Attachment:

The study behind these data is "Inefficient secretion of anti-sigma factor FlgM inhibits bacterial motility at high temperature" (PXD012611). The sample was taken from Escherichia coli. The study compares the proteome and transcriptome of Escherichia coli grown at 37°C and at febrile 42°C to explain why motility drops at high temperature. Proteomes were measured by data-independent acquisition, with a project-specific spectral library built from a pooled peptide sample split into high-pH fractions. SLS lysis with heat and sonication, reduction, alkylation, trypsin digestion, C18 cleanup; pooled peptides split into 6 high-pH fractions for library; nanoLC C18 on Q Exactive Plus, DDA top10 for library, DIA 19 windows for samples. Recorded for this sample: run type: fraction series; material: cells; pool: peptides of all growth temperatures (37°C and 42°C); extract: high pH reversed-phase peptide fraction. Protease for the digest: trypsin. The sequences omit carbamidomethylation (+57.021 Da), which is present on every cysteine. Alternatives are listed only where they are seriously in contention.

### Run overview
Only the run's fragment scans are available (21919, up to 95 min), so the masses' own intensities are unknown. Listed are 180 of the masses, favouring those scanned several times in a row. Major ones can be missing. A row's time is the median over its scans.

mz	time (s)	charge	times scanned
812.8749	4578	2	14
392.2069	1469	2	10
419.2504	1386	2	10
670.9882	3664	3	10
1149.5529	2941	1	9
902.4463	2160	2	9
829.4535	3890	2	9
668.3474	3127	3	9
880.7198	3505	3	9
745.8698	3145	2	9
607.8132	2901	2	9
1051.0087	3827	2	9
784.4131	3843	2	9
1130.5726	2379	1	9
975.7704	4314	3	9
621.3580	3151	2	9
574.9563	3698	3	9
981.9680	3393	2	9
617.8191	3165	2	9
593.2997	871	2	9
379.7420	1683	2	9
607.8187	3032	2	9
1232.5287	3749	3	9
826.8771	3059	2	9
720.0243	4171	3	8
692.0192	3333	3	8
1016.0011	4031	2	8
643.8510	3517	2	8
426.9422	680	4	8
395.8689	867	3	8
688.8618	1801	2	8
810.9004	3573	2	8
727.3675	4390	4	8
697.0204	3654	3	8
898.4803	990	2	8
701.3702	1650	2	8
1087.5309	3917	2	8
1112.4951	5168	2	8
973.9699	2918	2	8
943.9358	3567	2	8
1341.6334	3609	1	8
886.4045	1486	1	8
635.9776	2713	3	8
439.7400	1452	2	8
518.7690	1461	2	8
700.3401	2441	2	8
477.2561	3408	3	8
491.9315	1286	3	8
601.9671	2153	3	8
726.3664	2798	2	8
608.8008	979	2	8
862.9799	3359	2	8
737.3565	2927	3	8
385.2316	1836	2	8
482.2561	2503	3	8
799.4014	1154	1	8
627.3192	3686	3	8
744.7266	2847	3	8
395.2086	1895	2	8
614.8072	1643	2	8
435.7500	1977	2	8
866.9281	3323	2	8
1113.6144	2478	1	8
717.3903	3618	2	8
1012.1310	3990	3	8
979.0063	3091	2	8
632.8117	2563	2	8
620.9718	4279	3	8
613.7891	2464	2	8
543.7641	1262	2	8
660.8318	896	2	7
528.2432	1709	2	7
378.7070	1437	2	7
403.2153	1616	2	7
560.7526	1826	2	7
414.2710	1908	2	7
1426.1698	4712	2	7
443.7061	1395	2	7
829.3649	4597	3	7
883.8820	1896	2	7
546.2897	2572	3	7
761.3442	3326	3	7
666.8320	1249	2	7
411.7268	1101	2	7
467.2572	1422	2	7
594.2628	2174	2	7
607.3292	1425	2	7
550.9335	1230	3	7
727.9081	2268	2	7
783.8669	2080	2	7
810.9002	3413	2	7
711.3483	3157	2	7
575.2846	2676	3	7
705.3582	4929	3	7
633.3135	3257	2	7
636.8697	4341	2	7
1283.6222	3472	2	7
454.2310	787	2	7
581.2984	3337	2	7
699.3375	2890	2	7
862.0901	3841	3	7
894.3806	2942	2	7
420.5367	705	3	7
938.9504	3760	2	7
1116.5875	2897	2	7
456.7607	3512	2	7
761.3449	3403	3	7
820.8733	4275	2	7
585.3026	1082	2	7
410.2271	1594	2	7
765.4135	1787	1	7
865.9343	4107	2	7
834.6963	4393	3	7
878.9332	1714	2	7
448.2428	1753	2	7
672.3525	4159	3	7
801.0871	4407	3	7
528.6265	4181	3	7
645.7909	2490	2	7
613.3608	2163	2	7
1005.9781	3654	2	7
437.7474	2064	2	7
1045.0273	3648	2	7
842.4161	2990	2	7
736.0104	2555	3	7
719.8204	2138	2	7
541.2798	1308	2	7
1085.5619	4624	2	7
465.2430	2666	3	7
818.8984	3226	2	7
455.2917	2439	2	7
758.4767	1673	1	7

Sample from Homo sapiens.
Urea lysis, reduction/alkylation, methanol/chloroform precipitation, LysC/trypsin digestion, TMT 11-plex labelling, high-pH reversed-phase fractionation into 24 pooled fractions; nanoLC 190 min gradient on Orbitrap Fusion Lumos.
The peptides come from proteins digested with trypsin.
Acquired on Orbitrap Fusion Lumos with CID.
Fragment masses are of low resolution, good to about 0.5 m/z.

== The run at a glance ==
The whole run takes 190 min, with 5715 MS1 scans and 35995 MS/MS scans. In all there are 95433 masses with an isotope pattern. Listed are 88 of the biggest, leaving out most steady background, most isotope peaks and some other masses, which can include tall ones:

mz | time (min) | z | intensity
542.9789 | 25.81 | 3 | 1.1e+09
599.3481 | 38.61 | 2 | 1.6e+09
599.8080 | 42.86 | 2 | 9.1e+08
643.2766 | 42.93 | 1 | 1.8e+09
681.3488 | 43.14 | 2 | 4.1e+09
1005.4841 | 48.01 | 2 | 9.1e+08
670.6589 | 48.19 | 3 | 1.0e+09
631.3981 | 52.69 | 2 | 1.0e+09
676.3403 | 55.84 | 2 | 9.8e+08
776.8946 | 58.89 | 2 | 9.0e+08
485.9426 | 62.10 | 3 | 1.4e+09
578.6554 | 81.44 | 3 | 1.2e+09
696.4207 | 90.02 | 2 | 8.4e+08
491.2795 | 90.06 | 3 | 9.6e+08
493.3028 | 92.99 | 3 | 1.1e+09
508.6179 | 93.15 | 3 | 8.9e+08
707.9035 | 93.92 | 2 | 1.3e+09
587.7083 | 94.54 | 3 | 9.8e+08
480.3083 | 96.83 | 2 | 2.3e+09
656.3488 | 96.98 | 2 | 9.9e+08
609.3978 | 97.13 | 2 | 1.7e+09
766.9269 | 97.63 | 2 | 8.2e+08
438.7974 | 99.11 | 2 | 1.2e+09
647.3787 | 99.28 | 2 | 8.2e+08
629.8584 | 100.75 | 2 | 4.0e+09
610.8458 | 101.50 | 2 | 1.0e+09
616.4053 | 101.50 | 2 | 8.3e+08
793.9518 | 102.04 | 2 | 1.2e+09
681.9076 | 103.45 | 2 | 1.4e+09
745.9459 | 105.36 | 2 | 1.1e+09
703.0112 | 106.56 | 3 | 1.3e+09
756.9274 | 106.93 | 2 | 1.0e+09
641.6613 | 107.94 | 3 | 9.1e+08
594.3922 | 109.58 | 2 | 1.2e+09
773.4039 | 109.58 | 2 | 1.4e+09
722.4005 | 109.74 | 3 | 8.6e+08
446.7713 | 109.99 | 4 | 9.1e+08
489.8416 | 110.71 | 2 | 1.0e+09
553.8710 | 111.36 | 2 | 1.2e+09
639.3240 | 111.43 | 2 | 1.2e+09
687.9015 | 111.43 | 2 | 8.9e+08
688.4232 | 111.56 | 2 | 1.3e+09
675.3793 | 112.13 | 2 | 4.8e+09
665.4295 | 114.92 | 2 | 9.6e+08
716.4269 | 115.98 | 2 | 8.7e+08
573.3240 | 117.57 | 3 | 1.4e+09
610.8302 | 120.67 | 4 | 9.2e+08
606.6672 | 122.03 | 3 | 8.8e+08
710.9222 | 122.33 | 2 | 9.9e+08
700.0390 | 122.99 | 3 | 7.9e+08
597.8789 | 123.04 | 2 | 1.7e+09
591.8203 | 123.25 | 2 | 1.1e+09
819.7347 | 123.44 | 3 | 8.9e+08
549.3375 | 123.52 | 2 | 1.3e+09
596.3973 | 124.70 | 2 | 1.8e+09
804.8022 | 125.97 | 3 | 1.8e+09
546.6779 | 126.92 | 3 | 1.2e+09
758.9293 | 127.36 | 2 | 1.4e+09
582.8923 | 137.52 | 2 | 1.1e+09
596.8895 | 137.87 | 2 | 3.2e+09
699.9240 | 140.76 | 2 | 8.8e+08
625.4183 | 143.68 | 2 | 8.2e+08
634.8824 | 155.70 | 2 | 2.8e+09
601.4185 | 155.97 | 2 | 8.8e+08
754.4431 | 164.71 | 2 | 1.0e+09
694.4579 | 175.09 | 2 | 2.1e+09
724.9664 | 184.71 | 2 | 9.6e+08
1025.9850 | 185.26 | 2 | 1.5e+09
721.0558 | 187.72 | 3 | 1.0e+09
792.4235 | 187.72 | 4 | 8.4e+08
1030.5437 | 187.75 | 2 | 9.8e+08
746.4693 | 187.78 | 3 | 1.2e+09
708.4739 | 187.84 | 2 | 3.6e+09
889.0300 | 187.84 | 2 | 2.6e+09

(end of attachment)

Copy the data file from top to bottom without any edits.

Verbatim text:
The study behind these data is "Inefficient secretion of anti-sigma factor FlgM inhibits bacterial motility at high temperature" (PXD012611). The sample was taken from Escherichia coli. The study compares the proteome and transcriptome of Escherichia coli grown at 37°C and at febrile 42°C to explain why motility drops at high temperature. Proteomes were measured by data-independent acquisition, with a project-specific spectral library built from a pooled peptide sample split into high-pH fractions. SLS lysis with heat and sonication, reduction, alkylation, trypsin digestion, C18 cleanup; pooled peptides split into 6 high-pH fractions for library; nanoLC C18 on Q Exactive Plus, DDA top10 for library, DIA 19 windows for samples. Recorded for this sample: run type: fraction series; material: cells; pool: peptides of all growth temperatures (37°C and 42°C); extract: high pH reversed-phase peptide fraction. Protease for the digest: trypsin. The sequences omit carbamidomethylation (+57.021 Da), which is present on every cysteine. Alternatives are listed only where they are seriously in contention.

### Run overview
Only the run's fragment scans are available (21919, up to 95 min), so the masses' own intensities are unknown. Listed are 180 of the masses, favouring those scanned several times in a row. Major ones can be missing. A row's time is the median over its scans.

mz	time (s)	charge	times scanned
812.8749	4578	2	14
392.2069	1469	2	10
419.2504	1386	2	10
670.9882	3664	3	10
1149.5529	2941	1	9
902.4463	2160	2	9
829.4535	3890	2	9
668.3474	3127	3	9
880.7198	3505	3	9
745.8698	3145	2	9
607.8132	2901	2	9
1051.0087	3827	2	9
784.4131	3843	2	9
1130.5726	2379	1	9
975.7704	4314	3	9
621.3580	3151	2	9
574.9563	3698	3	9
981.9680	3393	2	9
617.8191	3165	2	9
593.2997	871	2	9
379.7420	1683	2	9
607.8187	3032	2	9
1232.5287	3749	3	9
826.8771	3059	2	9
720.0243	4171	3	8
692.0192	3333	3	8
1016.0011	4031	2	8
643.8510	3517	2	8
426.9422	680	4	8
395.8689	867	3	8
688.8618	1801	2	8
810.9004	3573	2	8
727.3675	4390	4	8
697.0204	3654	3	8
898.4803	990	2	8
701.3702	1650	2	8
1087.5309	3917	2	8
1112.4951	5168	2	8
973.9699	2918	2	8
943.9358	3567	2	8
1341.6334	3609	1	8
886.4045	1486	1	8
635.9776	2713	3	8
439.7400	1452	2	8
518.7690	1461	2	8
700.3401	2441	2	8
477.2561	3408	3	8
491.9315	1286	3	8
601.9671	2153	3	8
726.3664	2798	2	8
608.8008	979	2	8
862.9799	3359	2	8
737.3565	2927	3	8
385.2316	1836	2	8
482.2561	2503	3	8
799.4014	1154	1	8
627.3192	3686	3	8
744.7266	2847	3	8
395.2086	1895	2	8
614.8072	1643	2	8
435.7500	1977	2	8
866.9281	3323	2	8
1113.6144	2478	1	8
717.3903	3618	2	8
1012.1310	3990	3	8
979.0063	3091	2	8
632.8117	2563	2	8
620.9718	4279	3	8
613.7891	2464	2	8
543.7641	1262	2	8
660.8318	896	2	7
528.2432	1709	2	7
378.7070	1437	2	7
403.2153	1616	2	7
560.7526	1826	2	7
414.2710	1908	2	7
1426.1698	4712	2	7
443.7061	1395	2	7
829.3649	4597	3	7
883.8820	1896	2	7
546.2897	2572	3	7
761.3442	3326	3	7
666.8320	1249	2	7
411.7268	1101	2	7
467.2572	1422	2	7
594.2628	2174	2	7
607.3292	1425	2	7
550.9335	1230	3	7
727.9081	2268	2	7
783.8669	2080	2	7
810.9002	3413	2	7
711.3483	3157	2	7
575.2846	2676	3	7
705.3582	4929	3	7
633.3135	3257	2	7
636.8697	4341	2	7
1283.6222	3472	2	7
454.2310	787	2	7
581.2984	3337	2	7
699.3375	2890	2	7
862.0901	3841	3	7
894.3806	2942	2	7
420.5367	705	3	7
938.9504	3760	2	7
1116.5875	2897	2	7
456.7607	3512	2	7
761.3449	3403	3	7
820.8733	4275	2	7
585.3026	1082	2	7
410.2271	1594	2	7
765.4135	1787	1	7
865.9343	4107	2	7
834.6963	4393	3	7
878.9332	1714	2	7
448.2428	1753	2	7
672.3525	4159	3	7
801.0871	4407	3	7
528.6265	4181	3	7
645.7909	2490	2	7
613.3608	2163	2	7
1005.9781	3654	2	7
437.7474	2064	2	7
1045.0273	3648	2	7
842.4161	2990	2	7
736.0104	2555	3	7
719.8204	2138	2	7
541.2798	1308	2	7
1085.5619	4624	2	7
465.2430	2666	3	7
818.8984	3226	2	7
455.2917	2439	2	7
758.4767	1673	1	7

Sample from Homo sapiens.
Urea lysis, reduction/alkylation, methanol/chloroform precipitation, LysC/trypsin digestion, TMT 11-plex labelling, high-pH reversed-phase fractionation into 24 pooled fractions; nanoLC 190 min gradient on Orbitrap Fusion Lumos.
The peptides come from proteins digested with trypsin.
Acquired on Orbitrap Fusion Lumos with CID.
Fragment masses are of low resolution, good to about 0.5 m/z.

== The run at a glance ==
The whole run takes 190 min, with 5715 MS1 scans and 35995 MS/MS scans. In all there are 95433 masses with an isotope pattern. Listed are 88 of the biggest, leaving out most steady background, most isotope peaks and some other masses, which can include tall ones:

mz | time (min) | z | intensity
542.9789 | 25.81 | 3 | 1.1e+09
599.3481 | 38.61 | 2 | 1.6e+09
599.8080 | 42.86 | 2 | 9.1e+08
643.2766 | 42.93 | 1 | 1.8e+09
681.3488 | 43.14 | 2 | 4.1e+09
1005.4841 | 48.01 | 2 | 9.1e+08
670.6589 | 48.19 | 3 | 1.0e+09
631.3981 | 52.69 | 2 | 1.0e+09
676.3403 | 55.84 | 2 | 9.8e+08
776.8946 | 58.89 | 2 | 9.0e+08
485.9426 | 62.10 | 3 | 1.4e+09
578.6554 | 81.44 | 3 | 1.2e+09
696.4207 | 90.02 | 2 | 8.4e+08
491.2795 | 90.06 | 3 | 9.6e+08
493.3028 | 92.99 | 3 | 1.1e+09
508.6179 | 93.15 | 3 | 8.9e+08
707.9035 | 93.92 | 2 | 1.3e+09
587.7083 | 94.54 | 3 | 9.8e+08
480.3083 | 96.83 | 2 | 2.3e+09
656.3488 | 96.98 | 2 | 9.9e+08
609.3978 | 97.13 | 2 | 1.7e+09
766.9269 | 97.63 | 2 | 8.2e+08
438.7974 | 99.11 | 2 | 1.2e+09
647.3787 | 99.28 | 2 | 8.2e+08
629.8584 | 100.75 | 2 | 4.0e+09
610.8458 | 101.50 | 2 | 1.0e+09
616.4053 | 101.50 | 2 | 8.3e+08
793.9518 | 102.04 | 2 | 1.2e+09
681.9076 | 103.45 | 2 | 1.4e+09
745.9459 | 105.36 | 2 | 1.1e+09
703.0112 | 106.56 | 3 | 1.3e+09
756.9274 | 106.93 | 2 | 1.0e+09
641.6613 | 107.94 | 3 | 9.1e+08
594.3922 | 109.58 | 2 | 1.2e+09
773.4039 | 109.58 | 2 | 1.4e+09
722.4005 | 109.74 | 3 | 8.6e+08
446.7713 | 109.99 | 4 | 9.1e+08
489.8416 | 110.71 | 2 | 1.0e+09
553.8710 | 111.36 | 2 | 1.2e+09
639.3240 | 111.43 | 2 | 1.2e+09
687.9015 | 111.43 | 2 | 8.9e+08
688.4232 | 111.56 | 2 | 1.3e+09
675.3793 | 112.13 | 2 | 4.8e+09
665.4295 | 114.92 | 2 | 9.6e+08
716.4269 | 115.98 | 2 | 8.7e+08
573.3240 | 117.57 | 3 | 1.4e+09
610.8302 | 120.67 | 4 | 9.2e+08
606.6672 | 122.03 | 3 | 8.8e+08
710.9222 | 122.33 | 2 | 9.9e+08
700.0390 | 122.99 | 3 | 7.9e+08
597.8789 | 123.04 | 2 | 1.7e+09
591.8203 | 123.25 | 2 | 1.1e+09
819.7347 | 123.44 | 3 | 8.9e+08
549.3375 | 123.52 | 2 | 1.3e+09
596.3973 | 124.70 | 2 | 1.8e+09
804.8022 | 125.97 | 3 | 1.8e+09
546.6779 | 126.92 | 3 | 1.2e+09
758.9293 | 127.36 | 2 | 1.4e+09
582.8923 | 137.52 | 2 | 1.1e+09
596.8895 | 137.87 | 2 | 3.2e+09
699.9240 | 140.76 | 2 | 8.8e+08
625.4183 | 143.68 | 2 | 8.2e+08
634.8824 | 155.70 | 2 | 2.8e+09
601.4185 | 155.97 | 2 | 8.8e+08
754.4431 | 164.71 | 2 | 1.0e+09
694.4579 | 175.09 | 2 | 2.1e+09
724.9664 | 184.71 | 2 | 9.6e+08
1025.9850 | 185.26 | 2 | 1.5e+09
721.0558 | 187.72 | 3 | 1.0e+09
792.4235 | 187.72 | 4 | 8.4e+08
1030.5437 | 187.75 | 2 | 9.8e+08
746.4693 | 187.78 | 3 | 1.2e+09
708.4739 | 187.84 | 2 | 3.6e+09
889.0300 | 187.84 | 2 | 2.6e+09